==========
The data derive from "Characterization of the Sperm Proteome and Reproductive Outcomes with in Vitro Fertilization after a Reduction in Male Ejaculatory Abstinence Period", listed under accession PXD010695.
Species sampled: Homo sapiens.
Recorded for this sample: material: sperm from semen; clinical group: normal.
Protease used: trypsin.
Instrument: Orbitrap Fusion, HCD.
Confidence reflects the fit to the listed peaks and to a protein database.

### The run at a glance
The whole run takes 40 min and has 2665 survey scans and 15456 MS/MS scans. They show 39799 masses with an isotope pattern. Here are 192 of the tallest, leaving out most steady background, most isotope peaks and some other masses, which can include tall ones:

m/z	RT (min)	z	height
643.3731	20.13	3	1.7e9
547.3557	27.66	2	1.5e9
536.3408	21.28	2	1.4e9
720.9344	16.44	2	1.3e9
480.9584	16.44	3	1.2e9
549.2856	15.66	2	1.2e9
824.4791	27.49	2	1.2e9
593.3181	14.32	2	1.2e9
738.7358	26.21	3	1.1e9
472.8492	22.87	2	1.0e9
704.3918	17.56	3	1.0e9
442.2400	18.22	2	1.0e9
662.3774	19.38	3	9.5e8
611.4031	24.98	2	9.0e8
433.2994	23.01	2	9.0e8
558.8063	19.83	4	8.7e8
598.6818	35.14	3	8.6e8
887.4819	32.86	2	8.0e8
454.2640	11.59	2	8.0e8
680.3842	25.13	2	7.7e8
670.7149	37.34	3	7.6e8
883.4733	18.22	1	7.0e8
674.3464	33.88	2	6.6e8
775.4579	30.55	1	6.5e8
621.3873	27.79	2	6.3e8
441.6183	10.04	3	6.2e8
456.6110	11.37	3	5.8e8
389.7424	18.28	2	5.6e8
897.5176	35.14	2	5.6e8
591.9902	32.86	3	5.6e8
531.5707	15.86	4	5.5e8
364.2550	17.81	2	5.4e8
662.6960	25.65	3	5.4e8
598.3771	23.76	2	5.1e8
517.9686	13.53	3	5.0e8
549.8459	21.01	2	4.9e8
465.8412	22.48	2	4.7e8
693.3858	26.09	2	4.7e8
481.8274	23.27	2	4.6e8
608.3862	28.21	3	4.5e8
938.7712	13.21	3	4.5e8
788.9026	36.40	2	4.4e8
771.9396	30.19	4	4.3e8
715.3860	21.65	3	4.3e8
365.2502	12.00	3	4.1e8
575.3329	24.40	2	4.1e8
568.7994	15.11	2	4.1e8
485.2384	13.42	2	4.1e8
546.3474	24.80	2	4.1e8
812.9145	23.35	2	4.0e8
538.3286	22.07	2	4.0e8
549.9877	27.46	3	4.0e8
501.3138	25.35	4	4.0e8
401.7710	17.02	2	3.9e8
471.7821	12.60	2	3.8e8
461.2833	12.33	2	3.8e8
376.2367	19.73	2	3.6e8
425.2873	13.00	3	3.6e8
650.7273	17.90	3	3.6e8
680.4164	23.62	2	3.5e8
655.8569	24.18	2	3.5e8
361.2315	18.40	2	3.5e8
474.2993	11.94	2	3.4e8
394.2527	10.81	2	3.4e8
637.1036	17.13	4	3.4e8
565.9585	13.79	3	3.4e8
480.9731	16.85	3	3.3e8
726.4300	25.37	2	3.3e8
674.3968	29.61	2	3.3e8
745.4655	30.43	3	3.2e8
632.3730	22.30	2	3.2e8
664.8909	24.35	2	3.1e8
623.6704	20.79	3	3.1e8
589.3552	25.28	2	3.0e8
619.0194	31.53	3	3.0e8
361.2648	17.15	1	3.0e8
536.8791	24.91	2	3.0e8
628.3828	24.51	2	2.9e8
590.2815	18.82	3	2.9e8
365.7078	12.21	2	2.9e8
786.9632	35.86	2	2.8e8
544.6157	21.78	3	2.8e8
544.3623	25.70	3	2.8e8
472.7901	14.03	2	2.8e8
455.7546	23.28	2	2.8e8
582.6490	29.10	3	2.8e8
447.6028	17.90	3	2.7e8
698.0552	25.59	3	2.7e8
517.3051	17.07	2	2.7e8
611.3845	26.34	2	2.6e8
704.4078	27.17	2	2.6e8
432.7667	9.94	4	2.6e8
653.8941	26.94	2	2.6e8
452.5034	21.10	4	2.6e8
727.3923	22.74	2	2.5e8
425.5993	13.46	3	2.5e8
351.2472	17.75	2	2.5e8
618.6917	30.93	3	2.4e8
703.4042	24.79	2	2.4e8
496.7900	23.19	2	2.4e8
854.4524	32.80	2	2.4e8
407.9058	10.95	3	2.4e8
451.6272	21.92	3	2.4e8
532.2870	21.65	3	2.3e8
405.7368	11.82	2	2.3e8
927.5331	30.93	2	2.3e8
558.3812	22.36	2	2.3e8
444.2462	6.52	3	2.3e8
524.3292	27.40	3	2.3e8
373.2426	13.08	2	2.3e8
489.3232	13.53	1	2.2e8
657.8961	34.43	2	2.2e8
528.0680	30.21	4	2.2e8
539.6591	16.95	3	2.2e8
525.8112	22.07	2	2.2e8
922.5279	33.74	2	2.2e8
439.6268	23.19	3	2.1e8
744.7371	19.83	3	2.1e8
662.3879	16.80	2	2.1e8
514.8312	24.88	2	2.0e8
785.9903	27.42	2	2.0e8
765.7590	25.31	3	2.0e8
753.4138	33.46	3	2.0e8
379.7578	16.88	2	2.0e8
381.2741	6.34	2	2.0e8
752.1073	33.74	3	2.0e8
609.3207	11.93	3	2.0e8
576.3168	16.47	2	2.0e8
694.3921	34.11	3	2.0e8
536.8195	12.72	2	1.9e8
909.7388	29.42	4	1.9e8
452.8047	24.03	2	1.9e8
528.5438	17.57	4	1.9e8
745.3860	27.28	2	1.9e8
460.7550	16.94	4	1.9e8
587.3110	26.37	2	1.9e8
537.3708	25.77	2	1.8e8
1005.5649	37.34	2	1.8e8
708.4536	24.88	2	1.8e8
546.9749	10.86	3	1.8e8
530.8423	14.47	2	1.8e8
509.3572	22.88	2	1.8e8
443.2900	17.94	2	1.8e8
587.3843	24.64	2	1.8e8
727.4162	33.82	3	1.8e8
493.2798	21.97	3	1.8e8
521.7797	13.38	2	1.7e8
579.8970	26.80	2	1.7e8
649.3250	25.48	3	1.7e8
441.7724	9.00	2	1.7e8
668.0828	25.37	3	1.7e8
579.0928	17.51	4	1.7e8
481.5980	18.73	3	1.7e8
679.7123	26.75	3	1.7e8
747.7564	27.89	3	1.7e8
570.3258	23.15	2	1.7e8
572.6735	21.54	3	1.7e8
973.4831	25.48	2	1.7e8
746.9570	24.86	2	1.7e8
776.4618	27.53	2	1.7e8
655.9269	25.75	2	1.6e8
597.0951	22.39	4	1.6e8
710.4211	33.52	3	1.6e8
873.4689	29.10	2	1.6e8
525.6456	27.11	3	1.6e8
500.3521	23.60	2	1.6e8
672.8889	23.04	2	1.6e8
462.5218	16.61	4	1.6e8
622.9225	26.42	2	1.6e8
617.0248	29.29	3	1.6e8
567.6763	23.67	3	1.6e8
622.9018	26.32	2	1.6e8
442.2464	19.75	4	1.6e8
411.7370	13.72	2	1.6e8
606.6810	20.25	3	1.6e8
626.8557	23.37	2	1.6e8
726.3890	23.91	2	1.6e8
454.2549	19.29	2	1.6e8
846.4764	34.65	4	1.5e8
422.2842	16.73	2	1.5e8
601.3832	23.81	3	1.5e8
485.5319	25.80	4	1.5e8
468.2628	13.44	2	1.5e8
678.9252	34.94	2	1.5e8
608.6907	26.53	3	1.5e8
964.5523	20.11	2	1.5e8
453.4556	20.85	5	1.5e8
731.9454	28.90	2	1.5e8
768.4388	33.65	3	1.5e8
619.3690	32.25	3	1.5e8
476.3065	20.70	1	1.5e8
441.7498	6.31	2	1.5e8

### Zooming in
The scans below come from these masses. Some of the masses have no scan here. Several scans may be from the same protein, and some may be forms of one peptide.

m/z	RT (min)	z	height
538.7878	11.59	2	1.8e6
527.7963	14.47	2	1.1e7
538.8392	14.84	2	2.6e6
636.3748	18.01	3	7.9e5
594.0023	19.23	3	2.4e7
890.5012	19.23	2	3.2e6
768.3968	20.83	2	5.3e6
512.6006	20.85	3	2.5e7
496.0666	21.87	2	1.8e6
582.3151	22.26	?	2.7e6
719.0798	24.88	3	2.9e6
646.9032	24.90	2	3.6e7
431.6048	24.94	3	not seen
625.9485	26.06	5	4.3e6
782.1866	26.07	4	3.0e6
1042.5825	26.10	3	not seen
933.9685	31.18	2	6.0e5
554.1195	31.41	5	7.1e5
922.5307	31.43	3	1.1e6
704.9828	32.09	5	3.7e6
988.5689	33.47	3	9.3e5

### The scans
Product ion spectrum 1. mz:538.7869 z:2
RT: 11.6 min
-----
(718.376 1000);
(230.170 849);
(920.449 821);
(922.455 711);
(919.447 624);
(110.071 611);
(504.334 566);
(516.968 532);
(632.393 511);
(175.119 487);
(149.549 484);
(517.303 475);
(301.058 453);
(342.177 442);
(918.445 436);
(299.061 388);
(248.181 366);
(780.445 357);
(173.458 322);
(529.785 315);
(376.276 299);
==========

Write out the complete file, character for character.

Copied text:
The data derive from "Characterization of the Sperm Proteome and Reproductive Outcomes with in Vitro Fertilization after a Reduction in Male Ejaculatory Abstinence Period", listed under accession PXD010695.
Species sampled: Homo sapiens.
Recorded for this sample: material: sperm from semen; clinical group: normal.
Protease used: trypsin.
Instrument: Orbitrap Fusion, HCD.
Confidence reflects the fit to the listed peaks and to a protein database.

### The run at a glance
The whole run takes 40 min and has 2665 survey scans and 15456 MS/MS scans. They show 39799 masses with an isotope pattern. Here are 192 of the tallest, leaving out most steady background, most isotope peaks and some other masses, which can include tall ones:

m/z	RT (min)	z	height
643.3731	20.13	3	1.7e9
547.3557	27.66	2	1.5e9
536.3408	21.28	2	1.4e9
720.9344	16.44	2	1.3e9
480.9584	16.44	3	1.2e9
549.2856	15.66	2	1.2e9
824.4791	27.49	2	1.2e9
593.3181	14.32	2	1.2e9
738.7358	26.21	3	1.1e9
472.8492	22.87	2	1.0e9
704.3918	17.56	3	1.0e9
442.2400	18.22	2	1.0e9
662.3774	19.38	3	9.5e8
611.4031	24.98	2	9.0e8
433.2994	23.01	2	9.0e8
558.8063	19.83	4	8.7e8
598.6818	35.14	3	8.6e8
887.4819	32.86	2	8.0e8
454.2640	11.59	2	8.0e8
680.3842	25.13	2	7.7e8
670.7149	37.34	3	7.6e8
883.4733	18.22	1	7.0e8
674.3464	33.88	2	6.6e8
775.4579	30.55	1	6.5e8
621.3873	27.79	2	6.3e8
441.6183	10.04	3	6.2e8
456.6110	11.37	3	5.8e8
389.7424	18.28	2	5.6e8
897.5176	35.14	2	5.6e8
591.9902	32.86	3	5.6e8
531.5707	15.86	4	5.5e8
364.2550	17.81	2	5.4e8
662.6960	25.65	3	5.4e8
598.3771	23.76	2	5.1e8
517.9686	13.53	3	5.0e8
549.8459	21.01	2	4.9e8
465.8412	22.48	2	4.7e8
693.3858	26.09	2	4.7e8
481.8274	23.27	2	4.6e8
608.3862	28.21	3	4.5e8
938.7712	13.21	3	4.5e8
788.9026	36.40	2	4.4e8
771.9396	30.19	4	4.3e8
715.3860	21.65	3	4.3e8
365.2502	12.00	3	4.1e8
575.3329	24.40	2	4.1e8
568.7994	15.11	2	4.1e8
485.2384	13.42	2	4.1e8
546.3474	24.80	2	4.1e8
812.9145	23.35	2	4.0e8
538.3286	22.07	2	4.0e8
549.9877	27.46	3	4.0e8
501.3138	25.35	4	4.0e8
401.7710	17.02	2	3.9e8
471.7821	12.60	2	3.8e8
461.2833	12.33	2	3.8e8
376.2367	19.73	2	3.6e8
425.2873	13.00	3	3.6e8
650.7273	17.90	3	3.6e8
680.4164	23.62	2	3.5e8
655.8569	24.18	2	3.5e8
361.2315	18.40	2	3.5e8
474.2993	11.94	2	3.4e8
394.2527	10.81	2	3.4e8
637.1036	17.13	4	3.4e8
565.9585	13.79	3	3.4e8
480.9731	16.85	3	3.3e8
726.4300	25.37	2	3.3e8
674.3968	29.61	2	3.3e8
745.4655	30.43	3	3.2e8
632.3730	22.30	2	3.2e8
664.8909	24.35	2	3.1e8
623.6704	20.79	3	3.1e8
589.3552	25.28	2	3.0e8
619.0194	31.53	3	3.0e8
361.2648	17.15	1	3.0e8
536.8791	24.91	2	3.0e8
628.3828	24.51	2	2.9e8
590.2815	18.82	3	2.9e8
365.7078	12.21	2	2.9e8
786.9632	35.86	2	2.8e8
544.6157	21.78	3	2.8e8
544.3623	25.70	3	2.8e8
472.7901	14.03	2	2.8e8
455.7546	23.28	2	2.8e8
582.6490	29.10	3	2.8e8
447.6028	17.90	3	2.7e8
698.0552	25.59	3	2.7e8
517.3051	17.07	2	2.7e8
611.3845	26.34	2	2.6e8
704.4078	27.17	2	2.6e8
432.7667	9.94	4	2.6e8
653.8941	26.94	2	2.6e8
452.5034	21.10	4	2.6e8
727.3923	22.74	2	2.5e8
425.5993	13.46	3	2.5e8
351.2472	17.75	2	2.5e8
618.6917	30.93	3	2.4e8
703.4042	24.79	2	2.4e8
496.7900	23.19	2	2.4e8
854.4524	32.80	2	2.4e8
407.9058	10.95	3	2.4e8
451.6272	21.92	3	2.4e8
532.2870	21.65	3	2.3e8
405.7368	11.82	2	2.3e8
927.5331	30.93	2	2.3e8
558.3812	22.36	2	2.3e8
444.2462	6.52	3	2.3e8
524.3292	27.40	3	2.3e8
373.2426	13.08	2	2.3e8
489.3232	13.53	1	2.2e8
657.8961	34.43	2	2.2e8
528.0680	30.21	4	2.2e8
539.6591	16.95	3	2.2e8
525.8112	22.07	2	2.2e8
922.5279	33.74	2	2.2e8
439.6268	23.19	3	2.1e8
744.7371	19.83	3	2.1e8
662.3879	16.80	2	2.1e8
514.8312	24.88	2	2.0e8
785.9903	27.42	2	2.0e8
765.7590	25.31	3	2.0e8
753.4138	33.46	3	2.0e8
379.7578	16.88	2	2.0e8
381.2741	6.34	2	2.0e8
752.1073	33.74	3	2.0e8
609.3207	11.93	3	2.0e8
576.3168	16.47	2	2.0e8
694.3921	34.11	3	2.0e8
536.8195	12.72	2	1.9e8
909.7388	29.42	4	1.9e8
452.8047	24.03	2	1.9e8
528.5438	17.57	4	1.9e8
745.3860	27.28	2	1.9e8
460.7550	16.94	4	1.9e8
587.3110	26.37	2	1.9e8
537.3708	25.77	2	1.8e8
1005.5649	37.34	2	1.8e8
708.4536	24.88	2	1.8e8
546.9749	10.86	3	1.8e8
530.8423	14.47	2	1.8e8
509.3572	22.88	2	1.8e8
443.2900	17.94	2	1.8e8
587.3843	24.64	2	1.8e8
727.4162	33.82	3	1.8e8
493.2798	21.97	3	1.8e8
521.7797	13.38	2	1.7e8
579.8970	26.80	2	1.7e8
649.3250	25.48	3	1.7e8
441.7724	9.00	2	1.7e8
668.0828	25.37	3	1.7e8
579.0928	17.51	4	1.7e8
481.5980	18.73	3	1.7e8
679.7123	26.75	3	1.7e8
747.7564	27.89	3	1.7e8
570.3258	23.15	2	1.7e8
572.6735	21.54	3	1.7e8
973.4831	25.48	2	1.7e8
746.9570	24.86	2	1.7e8
776.4618	27.53	2	1.7e8
655.9269	25.75	2	1.6e8
597.0951	22.39	4	1.6e8
710.4211	33.52	3	1.6e8
873.4689	29.10	2	1.6e8
525.6456	27.11	3	1.6e8
500.3521	23.60	2	1.6e8
672.8889	23.04	2	1.6e8
462.5218	16.61	4	1.6e8
622.9225	26.42	2	1.6e8
617.0248	29.29	3	1.6e8
567.6763	23.67	3	1.6e8
622.9018	26.32	2	1.6e8
442.2464	19.75	4	1.6e8
411.7370	13.72	2	1.6e8
606.6810	20.25	3	1.6e8
626.8557	23.37	2	1.6e8
726.3890	23.91	2	1.6e8
454.2549	19.29	2	1.6e8
846.4764	34.65	4	1.5e8
422.2842	16.73	2	1.5e8
601.3832	23.81	3	1.5e8
485.5319	25.80	4	1.5e8
468.2628	13.44	2	1.5e8
678.9252	34.94	2	1.5e8
608.6907	26.53	3	1.5e8
964.5523	20.11	2	1.5e8
453.4556	20.85	5	1.5e8
731.9454	28.90	2	1.5e8
768.4388	33.65	3	1.5e8
619.3690	32.25	3	1.5e8
476.3065	20.70	1	1.5e8
441.7498	6.31	2	1.5e8

### Zooming in
The scans below come from these masses. Some of the masses have no scan here. Several scans may be from the same protein, and some may be forms of one peptide.

m/z	RT (min)	z	height
538.7878	11.59	2	1.8e6
527.7963	14.47	2	1.1e7
538.8392	14.84	2	2.6e6
636.3748	18.01	3	7.9e5
594.0023	19.23	3	2.4e7
890.5012	19.23	2	3.2e6
768.3968	20.83	2	5.3e6
512.6006	20.85	3	2.5e7
496.0666	21.87	2	1.8e6
582.3151	22.26	?	2.7e6
719.0798	24.88	3	2.9e6
646.9032	24.90	2	3.6e7
431.6048	24.94	3	not seen
625.9485	26.06	5	4.3e6
782.1866	26.07	4	3.0e6
1042.5825	26.10	3	not seen
933.9685	31.18	2	6.0e5
554.1195	31.41	5	7.1e5
922.5307	31.43	3	1.1e6
704.9828	32.09	5	3.7e6
988.5689	33.47	3	9.3e5

### The scans
Product ion spectrum 1. mz:538.7869 z:2
RT: 11.6 min
-----
(718.376 1000);
(230.170 849);
(920.449 821);
(922.455 711);
(919.447 624);
(110.071 611);
(504.334 566);
(516.968 532);
(632.393 511);
(175.119 487);
(149.549 484);
(517.303 475);
(301.058 453);
(342.177 442);
(918.445 436);
(299.061 388);
(248.181 366);
(780.445 357);
(173.458 322);
(529.785 315);
(376.276 299);